Introduction Introduction

Our research group comprises academics and writers interested in all aspects of the relation between critical and creative practice. Interests range from the history of literary criticism conceived as a genre of writing, to the nature of creative writing itself considered as a form of knowledge and research; and from the theory, practice and ethics of invention and experiment in critical writing, to the relation between literary criticism and parallel work on the other arts. 

People People

Dr Stephen Benson (research group lead) works on modern and contemporary literature, with a particular interest in relations between literature and music, and between literature and the visual arts. His publications include Cycles of Influence: Fiction, Folktale, Theory (Wayne State UP, 2003) and Literary Music (Ashgate, 2006), and as co-editor, Writing the Field Recording: Sound, Word, Environment (EUP, 2018). He is also the co-editor, with UEA colleague Clare Connors, of Creative Criticism: an Anthology and Guide (EUP, 2014), a volume devoted to forms of invention in contemporary critical practice. Most recently, and prompted by the anthology, he has been working on the theory and practice of description in contemporary literature.

Professor Tiffany Atkinson is a poet and critic. She is the author of So Many Moving Parts (2014,) Catulla et al (2011) and Kink and Particle (2006), and the editor of The Body: A Reader (2003) 

Robert Carson is a theatre and opera director. He has worked extensively in theatre and opera both here and abroad. He is a graduate of the University Of Stirling, spent two years working in experimental theatre in San Francisco, studied Noh drama in Tokyo and directing at The Drama Centre, London. He continues to be the Artistic Director of NOISE, New Opera In Scotland Events. This forms the basis of his research. Through the company he commissions new opera, composed for specific communities.  

Dr Clare Connors is interested in literature, deconstruction and creative criticism - and in the interrelations between these. She is the author of Force from Nietzsche to Derrida (Legenda, 2010) and Literary Theory: A Beginner’s Guide (Oneworld, 2010) and the co-editor, with Dr Stephen Benson, of Creative Criticism: An Anthology and Guide (EUP, 2014).  She is interested in the kinds of thinking literature performs, and permits, and in the kinds of critical writing such fictive thinking solicits. On all of these subjects she finds the work of Jacques Derrida the most extraordinary resource (along with that of Freud, Heidegger, Cixous, Rancière and Sedgwick, amongst others). She has written essays on rhythm, on rhyme and on grace, and on Elizabeth Bowen, J. M. Coetzee and Ali Smith.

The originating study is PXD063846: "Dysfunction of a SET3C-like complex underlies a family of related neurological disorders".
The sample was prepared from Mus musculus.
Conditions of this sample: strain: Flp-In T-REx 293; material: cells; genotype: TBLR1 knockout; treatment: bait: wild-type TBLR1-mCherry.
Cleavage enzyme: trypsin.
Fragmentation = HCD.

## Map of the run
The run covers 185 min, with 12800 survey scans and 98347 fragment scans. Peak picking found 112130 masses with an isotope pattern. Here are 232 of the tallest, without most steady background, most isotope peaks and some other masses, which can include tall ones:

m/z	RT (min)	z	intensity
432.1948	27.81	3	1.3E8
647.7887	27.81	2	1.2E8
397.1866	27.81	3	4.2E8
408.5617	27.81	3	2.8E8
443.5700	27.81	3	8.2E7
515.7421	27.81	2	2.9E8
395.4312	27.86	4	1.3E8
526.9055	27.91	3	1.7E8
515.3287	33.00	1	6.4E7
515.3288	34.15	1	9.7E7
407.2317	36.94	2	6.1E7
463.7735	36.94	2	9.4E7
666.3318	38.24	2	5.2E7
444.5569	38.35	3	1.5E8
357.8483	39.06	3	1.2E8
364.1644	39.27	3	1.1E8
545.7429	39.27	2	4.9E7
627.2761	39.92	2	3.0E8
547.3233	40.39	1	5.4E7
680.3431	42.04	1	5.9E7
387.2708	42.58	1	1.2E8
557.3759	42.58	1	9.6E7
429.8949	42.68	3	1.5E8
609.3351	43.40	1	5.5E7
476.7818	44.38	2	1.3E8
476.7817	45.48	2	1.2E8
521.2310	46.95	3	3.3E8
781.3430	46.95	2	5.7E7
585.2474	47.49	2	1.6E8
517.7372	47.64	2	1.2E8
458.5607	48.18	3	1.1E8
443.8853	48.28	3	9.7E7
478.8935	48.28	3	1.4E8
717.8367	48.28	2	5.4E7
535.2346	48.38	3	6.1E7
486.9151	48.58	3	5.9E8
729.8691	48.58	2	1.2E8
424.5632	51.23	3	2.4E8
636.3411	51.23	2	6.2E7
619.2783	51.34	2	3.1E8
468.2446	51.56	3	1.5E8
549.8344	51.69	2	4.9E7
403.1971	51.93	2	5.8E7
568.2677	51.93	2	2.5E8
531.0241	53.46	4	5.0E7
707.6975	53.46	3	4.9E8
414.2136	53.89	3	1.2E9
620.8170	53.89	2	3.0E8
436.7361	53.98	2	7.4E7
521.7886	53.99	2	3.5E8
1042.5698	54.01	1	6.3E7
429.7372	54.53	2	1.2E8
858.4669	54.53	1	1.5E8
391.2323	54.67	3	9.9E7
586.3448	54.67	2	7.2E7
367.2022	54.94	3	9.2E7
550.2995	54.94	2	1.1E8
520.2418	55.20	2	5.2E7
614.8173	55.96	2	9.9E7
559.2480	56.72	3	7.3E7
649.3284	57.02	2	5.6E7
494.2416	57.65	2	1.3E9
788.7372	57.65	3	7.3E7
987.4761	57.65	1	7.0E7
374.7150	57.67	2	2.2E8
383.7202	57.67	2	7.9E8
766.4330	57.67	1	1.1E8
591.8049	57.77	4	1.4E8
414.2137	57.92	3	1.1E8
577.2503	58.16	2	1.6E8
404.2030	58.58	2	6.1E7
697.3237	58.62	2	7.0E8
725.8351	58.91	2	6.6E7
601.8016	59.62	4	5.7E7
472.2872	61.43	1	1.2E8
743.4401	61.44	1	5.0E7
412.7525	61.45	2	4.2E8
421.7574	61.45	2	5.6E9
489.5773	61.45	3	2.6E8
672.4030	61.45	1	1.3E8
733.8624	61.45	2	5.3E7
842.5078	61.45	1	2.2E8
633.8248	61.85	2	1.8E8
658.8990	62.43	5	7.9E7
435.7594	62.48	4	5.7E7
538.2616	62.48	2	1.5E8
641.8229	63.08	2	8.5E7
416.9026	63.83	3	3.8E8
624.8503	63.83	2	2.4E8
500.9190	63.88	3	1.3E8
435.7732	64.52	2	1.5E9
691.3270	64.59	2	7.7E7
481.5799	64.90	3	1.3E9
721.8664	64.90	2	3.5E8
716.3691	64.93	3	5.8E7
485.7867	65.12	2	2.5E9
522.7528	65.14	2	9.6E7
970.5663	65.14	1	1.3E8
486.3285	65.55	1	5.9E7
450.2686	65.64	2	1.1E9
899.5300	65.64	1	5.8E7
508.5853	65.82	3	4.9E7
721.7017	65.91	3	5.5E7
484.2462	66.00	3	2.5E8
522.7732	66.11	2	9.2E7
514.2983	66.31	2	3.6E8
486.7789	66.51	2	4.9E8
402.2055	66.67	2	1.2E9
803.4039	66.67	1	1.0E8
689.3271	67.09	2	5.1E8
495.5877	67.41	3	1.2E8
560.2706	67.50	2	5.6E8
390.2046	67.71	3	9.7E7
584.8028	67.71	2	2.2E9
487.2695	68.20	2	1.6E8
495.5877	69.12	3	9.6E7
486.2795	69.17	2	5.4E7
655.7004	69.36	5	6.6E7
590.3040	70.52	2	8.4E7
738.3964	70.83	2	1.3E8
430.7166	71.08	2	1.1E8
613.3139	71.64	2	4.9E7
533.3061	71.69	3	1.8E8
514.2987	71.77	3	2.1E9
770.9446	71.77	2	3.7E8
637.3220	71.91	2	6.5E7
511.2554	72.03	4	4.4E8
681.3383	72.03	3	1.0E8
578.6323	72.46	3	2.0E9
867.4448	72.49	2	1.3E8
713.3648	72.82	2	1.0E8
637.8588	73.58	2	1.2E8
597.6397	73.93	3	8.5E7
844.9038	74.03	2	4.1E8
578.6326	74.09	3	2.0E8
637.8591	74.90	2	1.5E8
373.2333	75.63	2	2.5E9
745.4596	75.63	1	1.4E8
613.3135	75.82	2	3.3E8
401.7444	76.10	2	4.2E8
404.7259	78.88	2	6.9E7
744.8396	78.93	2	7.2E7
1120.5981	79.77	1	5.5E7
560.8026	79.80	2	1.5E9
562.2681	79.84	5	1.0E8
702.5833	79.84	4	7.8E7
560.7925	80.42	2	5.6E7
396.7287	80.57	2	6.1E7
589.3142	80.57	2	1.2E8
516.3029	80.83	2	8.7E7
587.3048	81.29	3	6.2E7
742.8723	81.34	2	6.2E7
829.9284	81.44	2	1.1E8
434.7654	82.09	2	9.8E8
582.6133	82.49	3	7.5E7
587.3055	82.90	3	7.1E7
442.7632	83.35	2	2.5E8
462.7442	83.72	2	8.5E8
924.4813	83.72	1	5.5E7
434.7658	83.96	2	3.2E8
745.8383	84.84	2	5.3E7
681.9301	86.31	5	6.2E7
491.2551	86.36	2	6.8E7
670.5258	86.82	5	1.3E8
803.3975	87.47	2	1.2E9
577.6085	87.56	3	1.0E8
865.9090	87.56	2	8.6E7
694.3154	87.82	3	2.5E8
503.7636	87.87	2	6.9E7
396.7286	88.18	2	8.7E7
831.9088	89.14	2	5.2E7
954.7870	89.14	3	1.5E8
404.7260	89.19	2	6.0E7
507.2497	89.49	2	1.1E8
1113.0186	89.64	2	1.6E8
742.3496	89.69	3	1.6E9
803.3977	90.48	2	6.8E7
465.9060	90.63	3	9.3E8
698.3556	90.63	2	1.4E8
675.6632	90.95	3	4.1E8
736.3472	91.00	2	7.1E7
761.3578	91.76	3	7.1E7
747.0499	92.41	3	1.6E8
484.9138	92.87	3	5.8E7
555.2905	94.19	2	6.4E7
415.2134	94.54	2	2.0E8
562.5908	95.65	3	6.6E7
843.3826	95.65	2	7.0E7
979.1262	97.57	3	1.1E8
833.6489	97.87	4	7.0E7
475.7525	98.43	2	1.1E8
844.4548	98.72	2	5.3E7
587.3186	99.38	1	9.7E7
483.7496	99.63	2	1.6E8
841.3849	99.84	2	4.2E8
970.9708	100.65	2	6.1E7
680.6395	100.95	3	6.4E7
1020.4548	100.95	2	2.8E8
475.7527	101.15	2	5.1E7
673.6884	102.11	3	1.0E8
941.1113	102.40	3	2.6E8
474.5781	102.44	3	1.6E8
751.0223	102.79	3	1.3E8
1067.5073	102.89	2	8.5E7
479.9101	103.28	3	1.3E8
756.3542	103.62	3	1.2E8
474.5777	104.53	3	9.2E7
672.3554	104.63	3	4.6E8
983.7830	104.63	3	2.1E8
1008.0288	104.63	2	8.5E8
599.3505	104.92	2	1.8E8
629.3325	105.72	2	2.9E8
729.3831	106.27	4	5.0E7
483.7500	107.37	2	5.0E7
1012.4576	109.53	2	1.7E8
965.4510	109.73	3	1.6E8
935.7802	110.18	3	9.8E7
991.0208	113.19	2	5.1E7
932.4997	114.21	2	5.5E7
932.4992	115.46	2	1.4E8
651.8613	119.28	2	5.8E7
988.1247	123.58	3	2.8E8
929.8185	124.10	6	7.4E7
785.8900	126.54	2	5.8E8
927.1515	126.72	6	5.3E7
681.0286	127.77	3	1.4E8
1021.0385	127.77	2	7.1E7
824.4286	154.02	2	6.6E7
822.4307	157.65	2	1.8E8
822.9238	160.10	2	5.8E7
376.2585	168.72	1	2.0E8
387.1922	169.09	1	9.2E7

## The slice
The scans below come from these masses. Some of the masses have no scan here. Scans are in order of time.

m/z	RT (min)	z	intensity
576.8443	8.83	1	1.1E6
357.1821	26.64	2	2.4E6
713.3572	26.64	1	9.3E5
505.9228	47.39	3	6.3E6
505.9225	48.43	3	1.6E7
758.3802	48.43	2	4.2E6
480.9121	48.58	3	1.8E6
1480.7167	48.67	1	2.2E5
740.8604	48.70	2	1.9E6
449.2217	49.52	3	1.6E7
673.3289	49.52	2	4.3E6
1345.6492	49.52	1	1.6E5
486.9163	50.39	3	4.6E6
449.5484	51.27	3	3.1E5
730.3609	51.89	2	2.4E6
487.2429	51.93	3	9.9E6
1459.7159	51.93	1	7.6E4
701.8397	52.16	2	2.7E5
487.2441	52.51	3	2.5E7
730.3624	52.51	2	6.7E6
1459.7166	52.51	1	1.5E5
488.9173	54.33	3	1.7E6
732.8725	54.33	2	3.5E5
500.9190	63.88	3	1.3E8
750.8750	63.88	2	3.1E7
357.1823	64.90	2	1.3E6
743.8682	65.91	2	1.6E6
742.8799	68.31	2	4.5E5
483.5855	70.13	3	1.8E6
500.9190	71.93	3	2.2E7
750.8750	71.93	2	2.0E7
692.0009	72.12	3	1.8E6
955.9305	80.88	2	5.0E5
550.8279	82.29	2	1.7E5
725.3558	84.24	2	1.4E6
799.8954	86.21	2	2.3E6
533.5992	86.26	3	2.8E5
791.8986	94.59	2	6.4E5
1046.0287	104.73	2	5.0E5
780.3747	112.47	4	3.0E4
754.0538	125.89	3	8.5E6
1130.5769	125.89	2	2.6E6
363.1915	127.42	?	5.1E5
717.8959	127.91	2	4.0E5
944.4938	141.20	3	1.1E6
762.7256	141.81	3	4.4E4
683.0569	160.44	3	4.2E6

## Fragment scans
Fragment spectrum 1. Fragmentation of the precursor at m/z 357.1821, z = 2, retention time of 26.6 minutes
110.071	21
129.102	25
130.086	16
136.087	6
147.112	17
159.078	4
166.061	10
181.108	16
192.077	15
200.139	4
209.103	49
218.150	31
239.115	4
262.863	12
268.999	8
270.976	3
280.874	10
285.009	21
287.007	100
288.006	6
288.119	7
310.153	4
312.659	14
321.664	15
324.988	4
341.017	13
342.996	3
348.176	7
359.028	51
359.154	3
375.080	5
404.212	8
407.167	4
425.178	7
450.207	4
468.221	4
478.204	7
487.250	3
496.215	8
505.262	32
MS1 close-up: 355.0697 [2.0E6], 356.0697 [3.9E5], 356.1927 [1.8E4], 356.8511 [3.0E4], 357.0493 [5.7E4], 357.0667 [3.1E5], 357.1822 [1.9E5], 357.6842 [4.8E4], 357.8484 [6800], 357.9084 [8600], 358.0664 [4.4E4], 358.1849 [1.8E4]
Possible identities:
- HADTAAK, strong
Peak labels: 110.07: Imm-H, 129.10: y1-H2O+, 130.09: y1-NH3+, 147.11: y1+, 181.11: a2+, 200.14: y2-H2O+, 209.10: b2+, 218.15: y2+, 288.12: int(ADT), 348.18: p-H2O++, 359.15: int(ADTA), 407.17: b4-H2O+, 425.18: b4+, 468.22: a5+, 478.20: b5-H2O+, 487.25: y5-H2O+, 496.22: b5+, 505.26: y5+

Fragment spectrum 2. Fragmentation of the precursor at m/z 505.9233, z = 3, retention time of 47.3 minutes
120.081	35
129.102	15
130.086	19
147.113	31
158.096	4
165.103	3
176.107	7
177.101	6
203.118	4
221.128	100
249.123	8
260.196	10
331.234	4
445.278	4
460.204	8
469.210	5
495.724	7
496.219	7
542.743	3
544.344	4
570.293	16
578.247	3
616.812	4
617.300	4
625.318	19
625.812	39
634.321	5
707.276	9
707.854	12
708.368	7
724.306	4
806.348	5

Professor Jon Cook is a critic and biographer who has recently published a series of essays that draw on ideas from the philosophy of language to analyse linguistic creativity. His work in progress includes a collection of essays on the work of W.G. Sebald and a book on poetics. 

Professor Andrew Cowan is a novelist. He is the author of Pig, Common Ground, Crustaceans, What I Know and most recently Worthless Men and a book on creative writing practice, The Art of Fiction. He is currently working on a new novel and a collection of essays on creative writing pedagogy and practice. 

Dr Thomas Karshan writes about modernist and post-1945 writers in Britain, Europe and America, with a focus on nonsense, play, ambiguity, and theoretical questions arising from modernism. His recent publications include Vladimir Nabokov and the Art of Play (2011), as well as his edition of Nabokov's Collected Poems and his co-translation of Nabokov's Tragedy of Mister Morn (both 2012). He is currently working on two books entitled Undelivered Letters and A Dictionary of Modern Life, and is co-editing a history of the literary essay from Montaigne to the present. 

Dr Sophie Robinson is a poet who is currently working on queer poetics.  

Dr Karen Schaller works critically and creative-creatively on theories and discourses of emotion, disciplinarity and radical pedagogy. 

Dr Jos Smith works on contemporary literature, ecocriticism, literary geographies and archives. He is the author of The New Nature Writing: Rethinking the Literature of Place and is a co-editor of the volume of essays Coastal Works: Cultures of the Atlantic Edge. More recently, he has been working on a cultural history of the arts and environmental charity Common Ground whose championing of diverse cultures of local distinctiveness across the UK, and further afield, has had a far reaching influence on the way we understand regional cultures today. He has a longstanding interest in archipelagic criticism and is on the advisory board of the Atlantic Archipelagos Research Consortium. He also published a first collection of poetry, Subterranea, in 2016 with Arc. 

Dr Kirstin Smith researched the emergence of stunts in the public life of New York at the turn of twentieth century for her doctoral dissertation. Her essay on a durational walking contest won The Drama Review student essay contest, and her article about bridge-jumpers was shortlisted for the British Association for Modernist Studies essay prize for early career scholars. She has also published on cycling, electricity and high-wire stunts in Nineteenth Century Theatre and Film. Kirstin is now working on a history of the practice and ethics of casting, with a particular focus on women in casting. Alongside scholarly research, Kirstin writes fiction and her philosophical novel, Confidence, co-written with Rowland Manthorpe, was published by Bloomsbury in 2016.